Shades of White
Published online by Cambridge University Press: 10 March 2022
The Afterword addresses the historical dominance of white voices in British nature writing, and the marginality of race, class and gender politics in the genre. This tendency matches continuing inequalities in the social and ethnic composition of British environmentalist movements. Contemporary nature writing also reflects regional inequalities, with many of its leading figures clustering around East Anglia. Nonetheless, Elizabeth-Jane Burnett’s recent book The Grassling exemplifies British nature writing that stands out not only through the unconventional background of its author, but also through its experimental techniques. At the same time, platforms such as The Willowherb Review suggest that the genre and the critical culture around it are gradually changing to allow room for more diverse voices. However, nature writers of colour venturing into rural environments still find themselves contending with the stark racial divide between Britain’s cities and countryside. Similarly, a growing range of LGBTQ* nature writers are becoming increasingly visible in the genre and challenging heteronormative codings of the rural. In the aftermath of Brexit and a global pandemic, Britain’s nature writers confront a nation highly divided and isolated, and a literary heritage permeated by elitist elements which need to be reckoned with.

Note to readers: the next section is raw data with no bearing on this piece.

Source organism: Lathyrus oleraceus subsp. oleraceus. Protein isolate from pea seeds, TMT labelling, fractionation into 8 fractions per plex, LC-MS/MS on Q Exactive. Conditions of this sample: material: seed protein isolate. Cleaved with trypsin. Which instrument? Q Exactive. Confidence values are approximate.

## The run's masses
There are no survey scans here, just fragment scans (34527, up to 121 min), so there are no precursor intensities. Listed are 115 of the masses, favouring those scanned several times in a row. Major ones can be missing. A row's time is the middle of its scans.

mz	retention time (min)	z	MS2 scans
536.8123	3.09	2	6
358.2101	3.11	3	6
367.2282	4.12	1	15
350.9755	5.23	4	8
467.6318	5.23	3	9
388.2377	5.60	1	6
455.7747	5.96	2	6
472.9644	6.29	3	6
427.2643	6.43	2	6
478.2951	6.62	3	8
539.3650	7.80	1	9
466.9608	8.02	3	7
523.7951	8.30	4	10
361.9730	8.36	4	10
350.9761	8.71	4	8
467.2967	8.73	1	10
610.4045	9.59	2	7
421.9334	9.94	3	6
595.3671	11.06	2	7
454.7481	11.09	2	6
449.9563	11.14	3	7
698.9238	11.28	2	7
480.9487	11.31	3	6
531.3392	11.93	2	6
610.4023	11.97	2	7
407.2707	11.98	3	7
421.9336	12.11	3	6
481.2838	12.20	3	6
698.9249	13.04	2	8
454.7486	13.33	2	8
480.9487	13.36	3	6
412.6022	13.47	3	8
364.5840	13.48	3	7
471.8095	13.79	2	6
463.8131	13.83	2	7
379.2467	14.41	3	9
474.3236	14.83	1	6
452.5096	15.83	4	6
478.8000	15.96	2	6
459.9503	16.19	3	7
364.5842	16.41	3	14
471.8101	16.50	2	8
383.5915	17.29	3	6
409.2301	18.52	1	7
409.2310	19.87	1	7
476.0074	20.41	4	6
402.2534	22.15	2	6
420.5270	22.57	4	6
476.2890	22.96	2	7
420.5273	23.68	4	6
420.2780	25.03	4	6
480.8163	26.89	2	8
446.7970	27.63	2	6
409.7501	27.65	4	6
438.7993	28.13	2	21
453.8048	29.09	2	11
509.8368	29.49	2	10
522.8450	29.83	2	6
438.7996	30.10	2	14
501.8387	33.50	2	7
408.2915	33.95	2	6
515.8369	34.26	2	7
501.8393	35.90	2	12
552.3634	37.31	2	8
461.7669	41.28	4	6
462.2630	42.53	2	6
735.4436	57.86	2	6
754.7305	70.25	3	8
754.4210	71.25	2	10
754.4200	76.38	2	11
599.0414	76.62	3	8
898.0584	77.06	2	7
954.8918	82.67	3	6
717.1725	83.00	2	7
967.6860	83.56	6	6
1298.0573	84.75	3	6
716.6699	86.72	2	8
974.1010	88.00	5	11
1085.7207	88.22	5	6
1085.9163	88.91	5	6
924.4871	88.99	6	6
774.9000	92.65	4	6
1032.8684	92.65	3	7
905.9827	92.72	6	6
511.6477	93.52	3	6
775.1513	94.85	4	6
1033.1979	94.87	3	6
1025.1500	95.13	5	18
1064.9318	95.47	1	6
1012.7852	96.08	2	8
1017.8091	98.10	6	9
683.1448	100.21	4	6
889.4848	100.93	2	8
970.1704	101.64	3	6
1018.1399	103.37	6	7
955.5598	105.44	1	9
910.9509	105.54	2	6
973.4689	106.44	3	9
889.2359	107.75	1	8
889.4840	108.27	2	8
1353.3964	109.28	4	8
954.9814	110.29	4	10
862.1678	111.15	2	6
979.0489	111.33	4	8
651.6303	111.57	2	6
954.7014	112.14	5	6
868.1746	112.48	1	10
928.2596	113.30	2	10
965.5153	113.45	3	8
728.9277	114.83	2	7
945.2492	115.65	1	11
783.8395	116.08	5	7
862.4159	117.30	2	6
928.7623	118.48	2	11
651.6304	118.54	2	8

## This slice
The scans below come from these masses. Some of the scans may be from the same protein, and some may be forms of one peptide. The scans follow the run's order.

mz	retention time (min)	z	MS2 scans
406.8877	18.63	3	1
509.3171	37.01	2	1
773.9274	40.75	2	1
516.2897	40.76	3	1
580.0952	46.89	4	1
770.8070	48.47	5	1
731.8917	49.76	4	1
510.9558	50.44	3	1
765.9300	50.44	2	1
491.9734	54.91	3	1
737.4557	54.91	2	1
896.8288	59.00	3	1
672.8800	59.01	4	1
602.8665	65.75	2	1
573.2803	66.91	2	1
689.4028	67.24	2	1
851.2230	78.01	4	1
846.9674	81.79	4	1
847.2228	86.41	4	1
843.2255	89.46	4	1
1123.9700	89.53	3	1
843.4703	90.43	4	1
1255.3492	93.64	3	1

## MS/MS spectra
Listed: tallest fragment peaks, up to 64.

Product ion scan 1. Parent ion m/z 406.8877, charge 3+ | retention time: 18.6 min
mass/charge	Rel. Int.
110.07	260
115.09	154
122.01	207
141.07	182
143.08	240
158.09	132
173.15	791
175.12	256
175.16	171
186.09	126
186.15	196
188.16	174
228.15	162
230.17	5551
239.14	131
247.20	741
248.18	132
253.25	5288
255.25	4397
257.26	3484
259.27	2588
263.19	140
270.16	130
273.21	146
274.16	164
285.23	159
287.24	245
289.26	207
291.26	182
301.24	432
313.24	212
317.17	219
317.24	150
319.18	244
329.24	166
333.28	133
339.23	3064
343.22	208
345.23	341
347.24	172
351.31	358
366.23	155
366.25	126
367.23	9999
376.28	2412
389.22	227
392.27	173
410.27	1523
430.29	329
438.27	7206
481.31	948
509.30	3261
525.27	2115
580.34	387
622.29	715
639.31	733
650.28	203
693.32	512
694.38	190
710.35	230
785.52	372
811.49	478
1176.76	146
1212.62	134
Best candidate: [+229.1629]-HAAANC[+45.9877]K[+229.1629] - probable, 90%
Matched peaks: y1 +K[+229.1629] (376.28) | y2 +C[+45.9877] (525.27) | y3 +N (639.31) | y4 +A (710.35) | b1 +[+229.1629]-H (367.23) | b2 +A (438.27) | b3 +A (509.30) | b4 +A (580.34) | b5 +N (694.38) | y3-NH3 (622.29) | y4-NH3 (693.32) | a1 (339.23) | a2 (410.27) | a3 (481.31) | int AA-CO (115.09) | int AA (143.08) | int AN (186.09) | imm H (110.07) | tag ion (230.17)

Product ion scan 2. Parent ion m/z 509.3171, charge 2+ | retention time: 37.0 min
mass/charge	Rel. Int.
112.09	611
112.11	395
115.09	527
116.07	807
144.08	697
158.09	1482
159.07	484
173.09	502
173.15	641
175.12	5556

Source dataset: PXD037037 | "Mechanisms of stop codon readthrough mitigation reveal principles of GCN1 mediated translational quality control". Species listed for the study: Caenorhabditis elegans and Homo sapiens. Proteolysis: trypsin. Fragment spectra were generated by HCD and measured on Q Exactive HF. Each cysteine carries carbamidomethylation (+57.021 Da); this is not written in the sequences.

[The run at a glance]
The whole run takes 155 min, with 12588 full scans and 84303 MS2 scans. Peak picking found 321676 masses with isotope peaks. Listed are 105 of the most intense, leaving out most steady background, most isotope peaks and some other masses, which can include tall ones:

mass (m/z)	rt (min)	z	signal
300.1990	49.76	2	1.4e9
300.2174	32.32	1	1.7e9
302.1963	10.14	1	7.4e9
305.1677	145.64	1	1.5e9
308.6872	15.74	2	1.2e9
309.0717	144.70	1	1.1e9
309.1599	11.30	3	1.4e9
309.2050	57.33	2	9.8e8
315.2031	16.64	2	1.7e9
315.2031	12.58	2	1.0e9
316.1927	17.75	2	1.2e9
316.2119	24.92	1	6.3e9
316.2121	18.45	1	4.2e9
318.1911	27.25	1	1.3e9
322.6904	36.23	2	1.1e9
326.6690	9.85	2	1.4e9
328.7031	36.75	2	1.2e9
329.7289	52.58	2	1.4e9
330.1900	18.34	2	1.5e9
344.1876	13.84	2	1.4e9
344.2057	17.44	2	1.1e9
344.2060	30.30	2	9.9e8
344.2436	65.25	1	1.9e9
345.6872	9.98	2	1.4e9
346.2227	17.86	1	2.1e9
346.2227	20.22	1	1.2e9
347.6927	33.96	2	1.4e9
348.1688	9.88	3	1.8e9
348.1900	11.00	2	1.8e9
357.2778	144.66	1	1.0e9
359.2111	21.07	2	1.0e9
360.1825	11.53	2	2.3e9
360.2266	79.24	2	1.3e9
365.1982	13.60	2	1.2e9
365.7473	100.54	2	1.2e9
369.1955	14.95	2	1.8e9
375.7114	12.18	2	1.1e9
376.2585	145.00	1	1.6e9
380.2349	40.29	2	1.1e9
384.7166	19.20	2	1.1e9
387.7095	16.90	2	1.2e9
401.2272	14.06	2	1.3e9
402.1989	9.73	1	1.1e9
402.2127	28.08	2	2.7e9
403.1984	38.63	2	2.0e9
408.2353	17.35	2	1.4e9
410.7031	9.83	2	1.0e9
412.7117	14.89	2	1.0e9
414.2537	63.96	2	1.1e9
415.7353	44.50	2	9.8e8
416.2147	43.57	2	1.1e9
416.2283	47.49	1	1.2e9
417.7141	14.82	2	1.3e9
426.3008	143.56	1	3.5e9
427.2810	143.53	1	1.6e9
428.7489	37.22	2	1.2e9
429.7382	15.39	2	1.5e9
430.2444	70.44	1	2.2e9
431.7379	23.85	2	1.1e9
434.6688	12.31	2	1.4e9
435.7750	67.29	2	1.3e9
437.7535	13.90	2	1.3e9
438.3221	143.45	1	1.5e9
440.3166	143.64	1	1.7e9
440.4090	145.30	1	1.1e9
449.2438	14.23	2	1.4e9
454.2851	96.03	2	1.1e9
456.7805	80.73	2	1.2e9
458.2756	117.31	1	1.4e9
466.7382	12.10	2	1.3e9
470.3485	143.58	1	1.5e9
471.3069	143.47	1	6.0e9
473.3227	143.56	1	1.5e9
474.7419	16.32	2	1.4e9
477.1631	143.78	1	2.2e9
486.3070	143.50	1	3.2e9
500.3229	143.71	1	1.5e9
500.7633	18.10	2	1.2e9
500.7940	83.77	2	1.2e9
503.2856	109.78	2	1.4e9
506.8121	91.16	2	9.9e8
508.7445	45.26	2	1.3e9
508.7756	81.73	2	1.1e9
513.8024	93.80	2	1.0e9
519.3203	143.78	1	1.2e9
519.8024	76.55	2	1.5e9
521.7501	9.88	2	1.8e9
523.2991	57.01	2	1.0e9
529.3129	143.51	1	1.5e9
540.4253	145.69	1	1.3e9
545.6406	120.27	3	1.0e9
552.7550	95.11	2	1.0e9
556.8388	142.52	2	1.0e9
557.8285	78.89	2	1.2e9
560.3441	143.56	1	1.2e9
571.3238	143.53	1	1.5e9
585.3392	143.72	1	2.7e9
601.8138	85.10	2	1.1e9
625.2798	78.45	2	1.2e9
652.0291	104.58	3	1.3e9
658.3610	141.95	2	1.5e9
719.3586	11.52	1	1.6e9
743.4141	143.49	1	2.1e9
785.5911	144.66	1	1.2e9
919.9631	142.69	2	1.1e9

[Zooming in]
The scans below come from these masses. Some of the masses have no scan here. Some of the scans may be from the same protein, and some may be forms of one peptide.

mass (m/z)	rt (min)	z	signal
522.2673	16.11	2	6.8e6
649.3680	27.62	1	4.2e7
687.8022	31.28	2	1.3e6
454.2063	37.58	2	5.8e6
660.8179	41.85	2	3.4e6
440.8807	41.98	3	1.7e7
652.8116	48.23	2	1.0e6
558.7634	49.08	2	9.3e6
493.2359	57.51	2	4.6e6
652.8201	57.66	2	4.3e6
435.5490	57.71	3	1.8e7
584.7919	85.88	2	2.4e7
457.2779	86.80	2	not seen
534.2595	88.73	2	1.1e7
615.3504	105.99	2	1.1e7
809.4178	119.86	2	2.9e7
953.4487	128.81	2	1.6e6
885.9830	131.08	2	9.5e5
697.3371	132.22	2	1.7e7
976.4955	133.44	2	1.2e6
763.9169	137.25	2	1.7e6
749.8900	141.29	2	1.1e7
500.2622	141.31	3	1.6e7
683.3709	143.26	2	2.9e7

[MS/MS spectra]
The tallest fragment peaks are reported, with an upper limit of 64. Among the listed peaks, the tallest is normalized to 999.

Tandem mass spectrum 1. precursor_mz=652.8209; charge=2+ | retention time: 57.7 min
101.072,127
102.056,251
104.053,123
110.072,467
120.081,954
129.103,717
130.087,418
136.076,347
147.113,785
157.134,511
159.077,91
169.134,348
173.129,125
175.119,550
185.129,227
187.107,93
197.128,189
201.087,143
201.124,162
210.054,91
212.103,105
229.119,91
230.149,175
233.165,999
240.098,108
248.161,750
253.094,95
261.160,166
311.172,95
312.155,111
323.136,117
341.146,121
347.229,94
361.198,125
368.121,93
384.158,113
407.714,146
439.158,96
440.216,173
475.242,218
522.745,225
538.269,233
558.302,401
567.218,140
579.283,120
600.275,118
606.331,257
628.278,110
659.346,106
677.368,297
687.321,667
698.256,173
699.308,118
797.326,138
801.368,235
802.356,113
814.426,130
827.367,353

- Modern British Nature Writing, 1789–2020Land Lines, pp. 255 - 265Publisher: Cambridge University PressPrint publication year: 2022